Panda Bear Panda Bear Meets the Grim Reaper
Published Jan 09, 2015Make no mistake: neither critics, fans, followers or the group themselves seemed overly impressed with Animal Collective's last LP, 2012's Centipede Hz. The album promised a bold back-to-basics approach, but simply delivered the same old sounds found on Feels and Strawberry Jam before it. That's why Noah Lennox (aka Panda Bear) was nervous when he found himself falling back into old habits while preparing for his next solo endeavour as he toyed increasingly with the sampler he had all but done away with.
Although seemingly counterintuitive, Lennox decided to look at the past — both in the broader world of music and his own solo experiments — to help rewrite his future and find inspiration for what would become his new album, Panda Bear Meets the Grim Reaper. The results are startling.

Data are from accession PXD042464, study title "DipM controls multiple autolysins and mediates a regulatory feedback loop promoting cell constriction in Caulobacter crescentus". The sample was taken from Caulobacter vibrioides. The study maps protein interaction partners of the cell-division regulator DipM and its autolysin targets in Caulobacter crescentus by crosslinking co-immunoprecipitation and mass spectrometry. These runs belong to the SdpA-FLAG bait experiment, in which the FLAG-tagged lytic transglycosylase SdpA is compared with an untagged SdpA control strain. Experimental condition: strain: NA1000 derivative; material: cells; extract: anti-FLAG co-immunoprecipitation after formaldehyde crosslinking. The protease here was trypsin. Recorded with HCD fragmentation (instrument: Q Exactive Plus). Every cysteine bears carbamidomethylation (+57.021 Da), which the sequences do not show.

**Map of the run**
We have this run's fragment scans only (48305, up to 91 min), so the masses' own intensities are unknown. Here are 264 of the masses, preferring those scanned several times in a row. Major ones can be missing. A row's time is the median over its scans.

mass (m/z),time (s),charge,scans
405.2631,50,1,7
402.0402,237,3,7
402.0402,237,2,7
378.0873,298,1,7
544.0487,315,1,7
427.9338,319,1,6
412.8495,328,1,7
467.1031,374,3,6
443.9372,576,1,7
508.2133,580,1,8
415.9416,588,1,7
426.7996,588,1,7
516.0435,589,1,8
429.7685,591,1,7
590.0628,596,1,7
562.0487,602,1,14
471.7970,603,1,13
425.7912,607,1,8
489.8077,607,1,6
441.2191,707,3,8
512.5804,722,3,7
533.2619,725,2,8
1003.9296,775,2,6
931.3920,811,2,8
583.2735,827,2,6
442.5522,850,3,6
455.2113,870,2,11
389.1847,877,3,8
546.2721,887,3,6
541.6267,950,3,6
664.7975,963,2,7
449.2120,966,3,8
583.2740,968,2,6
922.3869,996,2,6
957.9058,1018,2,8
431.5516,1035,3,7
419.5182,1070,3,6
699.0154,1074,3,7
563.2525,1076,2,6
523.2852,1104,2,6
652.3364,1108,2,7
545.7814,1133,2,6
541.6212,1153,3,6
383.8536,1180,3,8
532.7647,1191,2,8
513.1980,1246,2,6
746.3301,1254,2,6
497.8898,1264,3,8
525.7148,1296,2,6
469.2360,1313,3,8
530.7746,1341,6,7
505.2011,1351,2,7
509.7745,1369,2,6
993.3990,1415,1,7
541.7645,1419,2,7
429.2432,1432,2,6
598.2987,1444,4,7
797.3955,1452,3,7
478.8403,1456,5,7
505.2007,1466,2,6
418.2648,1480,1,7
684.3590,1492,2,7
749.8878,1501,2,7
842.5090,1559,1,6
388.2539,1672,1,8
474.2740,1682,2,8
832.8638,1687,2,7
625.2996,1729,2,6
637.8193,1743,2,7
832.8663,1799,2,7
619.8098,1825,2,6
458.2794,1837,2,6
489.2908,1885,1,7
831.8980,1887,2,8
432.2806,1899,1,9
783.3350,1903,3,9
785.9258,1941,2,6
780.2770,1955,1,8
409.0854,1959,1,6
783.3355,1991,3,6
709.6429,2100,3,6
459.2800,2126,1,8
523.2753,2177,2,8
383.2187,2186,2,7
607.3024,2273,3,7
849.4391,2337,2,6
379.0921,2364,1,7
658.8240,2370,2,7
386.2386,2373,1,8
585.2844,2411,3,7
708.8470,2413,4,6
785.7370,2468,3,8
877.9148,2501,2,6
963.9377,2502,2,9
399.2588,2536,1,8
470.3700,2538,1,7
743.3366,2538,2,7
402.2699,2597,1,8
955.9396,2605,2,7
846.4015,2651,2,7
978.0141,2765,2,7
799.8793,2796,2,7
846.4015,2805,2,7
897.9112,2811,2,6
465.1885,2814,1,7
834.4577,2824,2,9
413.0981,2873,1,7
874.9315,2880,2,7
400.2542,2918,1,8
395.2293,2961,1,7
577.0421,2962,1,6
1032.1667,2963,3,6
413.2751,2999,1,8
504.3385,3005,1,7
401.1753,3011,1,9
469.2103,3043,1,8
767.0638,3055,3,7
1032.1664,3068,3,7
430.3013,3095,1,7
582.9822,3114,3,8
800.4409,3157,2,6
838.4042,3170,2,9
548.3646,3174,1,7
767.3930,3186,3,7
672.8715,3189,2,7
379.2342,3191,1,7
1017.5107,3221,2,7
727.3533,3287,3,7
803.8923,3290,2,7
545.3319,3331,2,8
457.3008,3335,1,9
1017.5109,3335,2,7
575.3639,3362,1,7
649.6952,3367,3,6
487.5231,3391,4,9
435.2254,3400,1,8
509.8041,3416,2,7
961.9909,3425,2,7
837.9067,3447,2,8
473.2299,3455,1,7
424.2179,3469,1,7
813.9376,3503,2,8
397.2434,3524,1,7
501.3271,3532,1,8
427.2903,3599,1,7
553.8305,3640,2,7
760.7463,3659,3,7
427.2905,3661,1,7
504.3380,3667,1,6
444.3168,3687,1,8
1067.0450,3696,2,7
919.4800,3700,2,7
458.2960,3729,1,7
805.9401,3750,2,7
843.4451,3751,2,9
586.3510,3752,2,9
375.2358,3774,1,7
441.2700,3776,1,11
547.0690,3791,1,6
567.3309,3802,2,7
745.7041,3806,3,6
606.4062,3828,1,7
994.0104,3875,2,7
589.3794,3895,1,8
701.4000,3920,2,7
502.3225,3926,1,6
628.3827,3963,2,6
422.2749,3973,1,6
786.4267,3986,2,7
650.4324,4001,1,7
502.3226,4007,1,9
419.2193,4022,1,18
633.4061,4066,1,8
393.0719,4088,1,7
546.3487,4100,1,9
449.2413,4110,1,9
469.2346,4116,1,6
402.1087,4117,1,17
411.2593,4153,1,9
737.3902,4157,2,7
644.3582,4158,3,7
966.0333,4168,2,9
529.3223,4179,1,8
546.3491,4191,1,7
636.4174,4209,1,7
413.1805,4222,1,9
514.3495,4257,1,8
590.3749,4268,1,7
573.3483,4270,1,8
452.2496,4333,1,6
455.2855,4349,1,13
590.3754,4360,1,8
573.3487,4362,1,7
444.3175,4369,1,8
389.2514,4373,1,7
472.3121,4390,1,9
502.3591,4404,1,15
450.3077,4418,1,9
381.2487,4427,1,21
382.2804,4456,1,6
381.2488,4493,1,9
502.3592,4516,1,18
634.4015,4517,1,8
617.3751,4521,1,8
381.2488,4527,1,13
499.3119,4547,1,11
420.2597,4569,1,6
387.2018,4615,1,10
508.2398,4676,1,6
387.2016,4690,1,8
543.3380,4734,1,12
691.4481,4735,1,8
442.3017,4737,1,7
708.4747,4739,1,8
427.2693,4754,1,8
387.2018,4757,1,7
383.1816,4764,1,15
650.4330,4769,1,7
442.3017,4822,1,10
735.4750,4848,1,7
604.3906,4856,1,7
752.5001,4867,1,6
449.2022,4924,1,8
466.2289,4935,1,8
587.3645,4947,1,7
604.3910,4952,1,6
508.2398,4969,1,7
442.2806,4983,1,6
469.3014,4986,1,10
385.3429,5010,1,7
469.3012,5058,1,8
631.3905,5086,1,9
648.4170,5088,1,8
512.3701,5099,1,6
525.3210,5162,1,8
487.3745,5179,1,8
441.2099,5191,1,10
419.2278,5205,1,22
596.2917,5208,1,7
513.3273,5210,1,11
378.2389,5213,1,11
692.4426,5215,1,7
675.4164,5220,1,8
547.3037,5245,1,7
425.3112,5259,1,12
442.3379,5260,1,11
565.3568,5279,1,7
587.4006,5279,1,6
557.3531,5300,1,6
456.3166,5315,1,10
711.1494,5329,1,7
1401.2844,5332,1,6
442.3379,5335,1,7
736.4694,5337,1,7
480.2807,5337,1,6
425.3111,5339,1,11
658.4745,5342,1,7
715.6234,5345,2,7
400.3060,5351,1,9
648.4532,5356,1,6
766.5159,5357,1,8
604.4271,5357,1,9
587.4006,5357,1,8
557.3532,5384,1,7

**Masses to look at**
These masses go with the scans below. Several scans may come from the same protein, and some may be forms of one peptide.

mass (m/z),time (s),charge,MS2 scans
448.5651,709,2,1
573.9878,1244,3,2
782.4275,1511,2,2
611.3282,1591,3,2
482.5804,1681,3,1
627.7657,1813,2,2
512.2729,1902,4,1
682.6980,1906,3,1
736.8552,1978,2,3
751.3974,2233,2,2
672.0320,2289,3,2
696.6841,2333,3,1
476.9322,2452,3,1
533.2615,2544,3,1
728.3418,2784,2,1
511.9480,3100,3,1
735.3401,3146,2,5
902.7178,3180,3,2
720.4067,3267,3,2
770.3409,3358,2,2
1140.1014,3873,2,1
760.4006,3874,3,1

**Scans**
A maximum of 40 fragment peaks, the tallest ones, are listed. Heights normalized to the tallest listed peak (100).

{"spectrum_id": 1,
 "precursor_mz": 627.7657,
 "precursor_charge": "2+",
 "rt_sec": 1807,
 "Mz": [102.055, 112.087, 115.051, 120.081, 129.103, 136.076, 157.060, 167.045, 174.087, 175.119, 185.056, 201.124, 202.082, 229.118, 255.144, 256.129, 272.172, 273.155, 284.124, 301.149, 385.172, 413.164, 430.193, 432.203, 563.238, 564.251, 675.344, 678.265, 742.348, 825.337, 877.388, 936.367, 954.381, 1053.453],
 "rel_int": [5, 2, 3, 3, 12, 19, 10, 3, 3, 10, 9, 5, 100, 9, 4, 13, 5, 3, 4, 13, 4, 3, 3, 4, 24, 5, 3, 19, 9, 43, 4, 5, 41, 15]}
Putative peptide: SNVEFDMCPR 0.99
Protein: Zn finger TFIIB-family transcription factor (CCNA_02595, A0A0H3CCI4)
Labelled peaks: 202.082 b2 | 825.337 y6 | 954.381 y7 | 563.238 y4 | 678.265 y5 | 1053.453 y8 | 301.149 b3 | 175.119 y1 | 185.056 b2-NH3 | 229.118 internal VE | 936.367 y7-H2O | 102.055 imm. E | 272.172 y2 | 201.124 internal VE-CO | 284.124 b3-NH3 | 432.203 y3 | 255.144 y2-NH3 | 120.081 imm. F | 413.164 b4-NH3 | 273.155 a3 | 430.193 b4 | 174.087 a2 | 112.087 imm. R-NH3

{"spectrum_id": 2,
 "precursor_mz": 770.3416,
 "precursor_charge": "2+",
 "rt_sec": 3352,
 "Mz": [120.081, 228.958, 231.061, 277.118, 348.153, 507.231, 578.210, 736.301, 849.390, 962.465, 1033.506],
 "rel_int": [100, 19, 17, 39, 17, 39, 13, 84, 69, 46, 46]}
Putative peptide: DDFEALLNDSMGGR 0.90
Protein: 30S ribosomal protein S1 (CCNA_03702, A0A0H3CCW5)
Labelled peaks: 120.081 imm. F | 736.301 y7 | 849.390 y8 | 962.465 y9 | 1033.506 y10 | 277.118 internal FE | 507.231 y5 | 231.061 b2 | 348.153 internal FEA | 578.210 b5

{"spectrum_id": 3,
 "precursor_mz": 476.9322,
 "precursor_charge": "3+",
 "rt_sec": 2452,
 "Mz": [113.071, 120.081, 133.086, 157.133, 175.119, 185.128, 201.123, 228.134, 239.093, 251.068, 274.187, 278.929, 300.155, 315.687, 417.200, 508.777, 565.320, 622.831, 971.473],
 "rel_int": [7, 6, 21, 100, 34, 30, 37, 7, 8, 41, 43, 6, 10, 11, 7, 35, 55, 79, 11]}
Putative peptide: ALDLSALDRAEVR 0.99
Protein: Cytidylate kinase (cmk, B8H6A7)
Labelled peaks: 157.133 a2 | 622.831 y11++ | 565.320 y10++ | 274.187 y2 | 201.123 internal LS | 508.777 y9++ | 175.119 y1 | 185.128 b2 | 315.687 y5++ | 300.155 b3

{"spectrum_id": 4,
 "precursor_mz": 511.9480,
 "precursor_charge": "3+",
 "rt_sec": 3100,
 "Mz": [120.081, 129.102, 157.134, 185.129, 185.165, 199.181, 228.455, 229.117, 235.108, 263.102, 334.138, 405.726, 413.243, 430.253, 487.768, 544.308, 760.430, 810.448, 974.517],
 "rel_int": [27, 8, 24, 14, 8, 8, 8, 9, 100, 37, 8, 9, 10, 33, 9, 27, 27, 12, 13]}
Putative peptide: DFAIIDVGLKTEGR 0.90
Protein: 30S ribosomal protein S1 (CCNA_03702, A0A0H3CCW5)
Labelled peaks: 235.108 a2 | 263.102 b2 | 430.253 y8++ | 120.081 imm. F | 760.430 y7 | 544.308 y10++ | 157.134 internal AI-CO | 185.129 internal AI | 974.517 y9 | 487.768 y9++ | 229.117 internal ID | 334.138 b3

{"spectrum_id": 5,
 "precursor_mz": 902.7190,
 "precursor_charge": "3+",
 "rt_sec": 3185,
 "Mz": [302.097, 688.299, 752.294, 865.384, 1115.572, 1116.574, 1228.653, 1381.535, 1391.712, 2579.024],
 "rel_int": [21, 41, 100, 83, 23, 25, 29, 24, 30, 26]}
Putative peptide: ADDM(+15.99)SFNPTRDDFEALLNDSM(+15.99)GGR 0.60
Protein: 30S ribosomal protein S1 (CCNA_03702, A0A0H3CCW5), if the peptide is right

His fifth album alone is both a return to the Panda Bear sound of old and a departure into uncharted sonic territories; the wet and watery production is back and at an all time high, and the beats are deeply rooted in hip-hop and modern electronic music's not so distant past (Lennox says some of the percussion on the album is directly lifted from his favourite breaks as a youth). By immersing himself even deeper into the world of dub music and its equally minimalist and maximalist tones and tropes, Grim Reaper sounds stronger than anything he's accomplished so far.
"Mr Noah" is definitely the highlight of the album, what with its hypnotic big beat rhythm and warbling melody, but tracks like the downtempo and dark "Boys Latin," mellifluous yet mournful "Tropic of Cancer" (complete with lifted "Last Post" opener) and spiralling sea shanty "Acid Wash" showcase the pure breadth of his beat-making, his ear for expansive and deeply resonating melodies and his lyrics, which urge you to not go so gently into that good night. (Domino)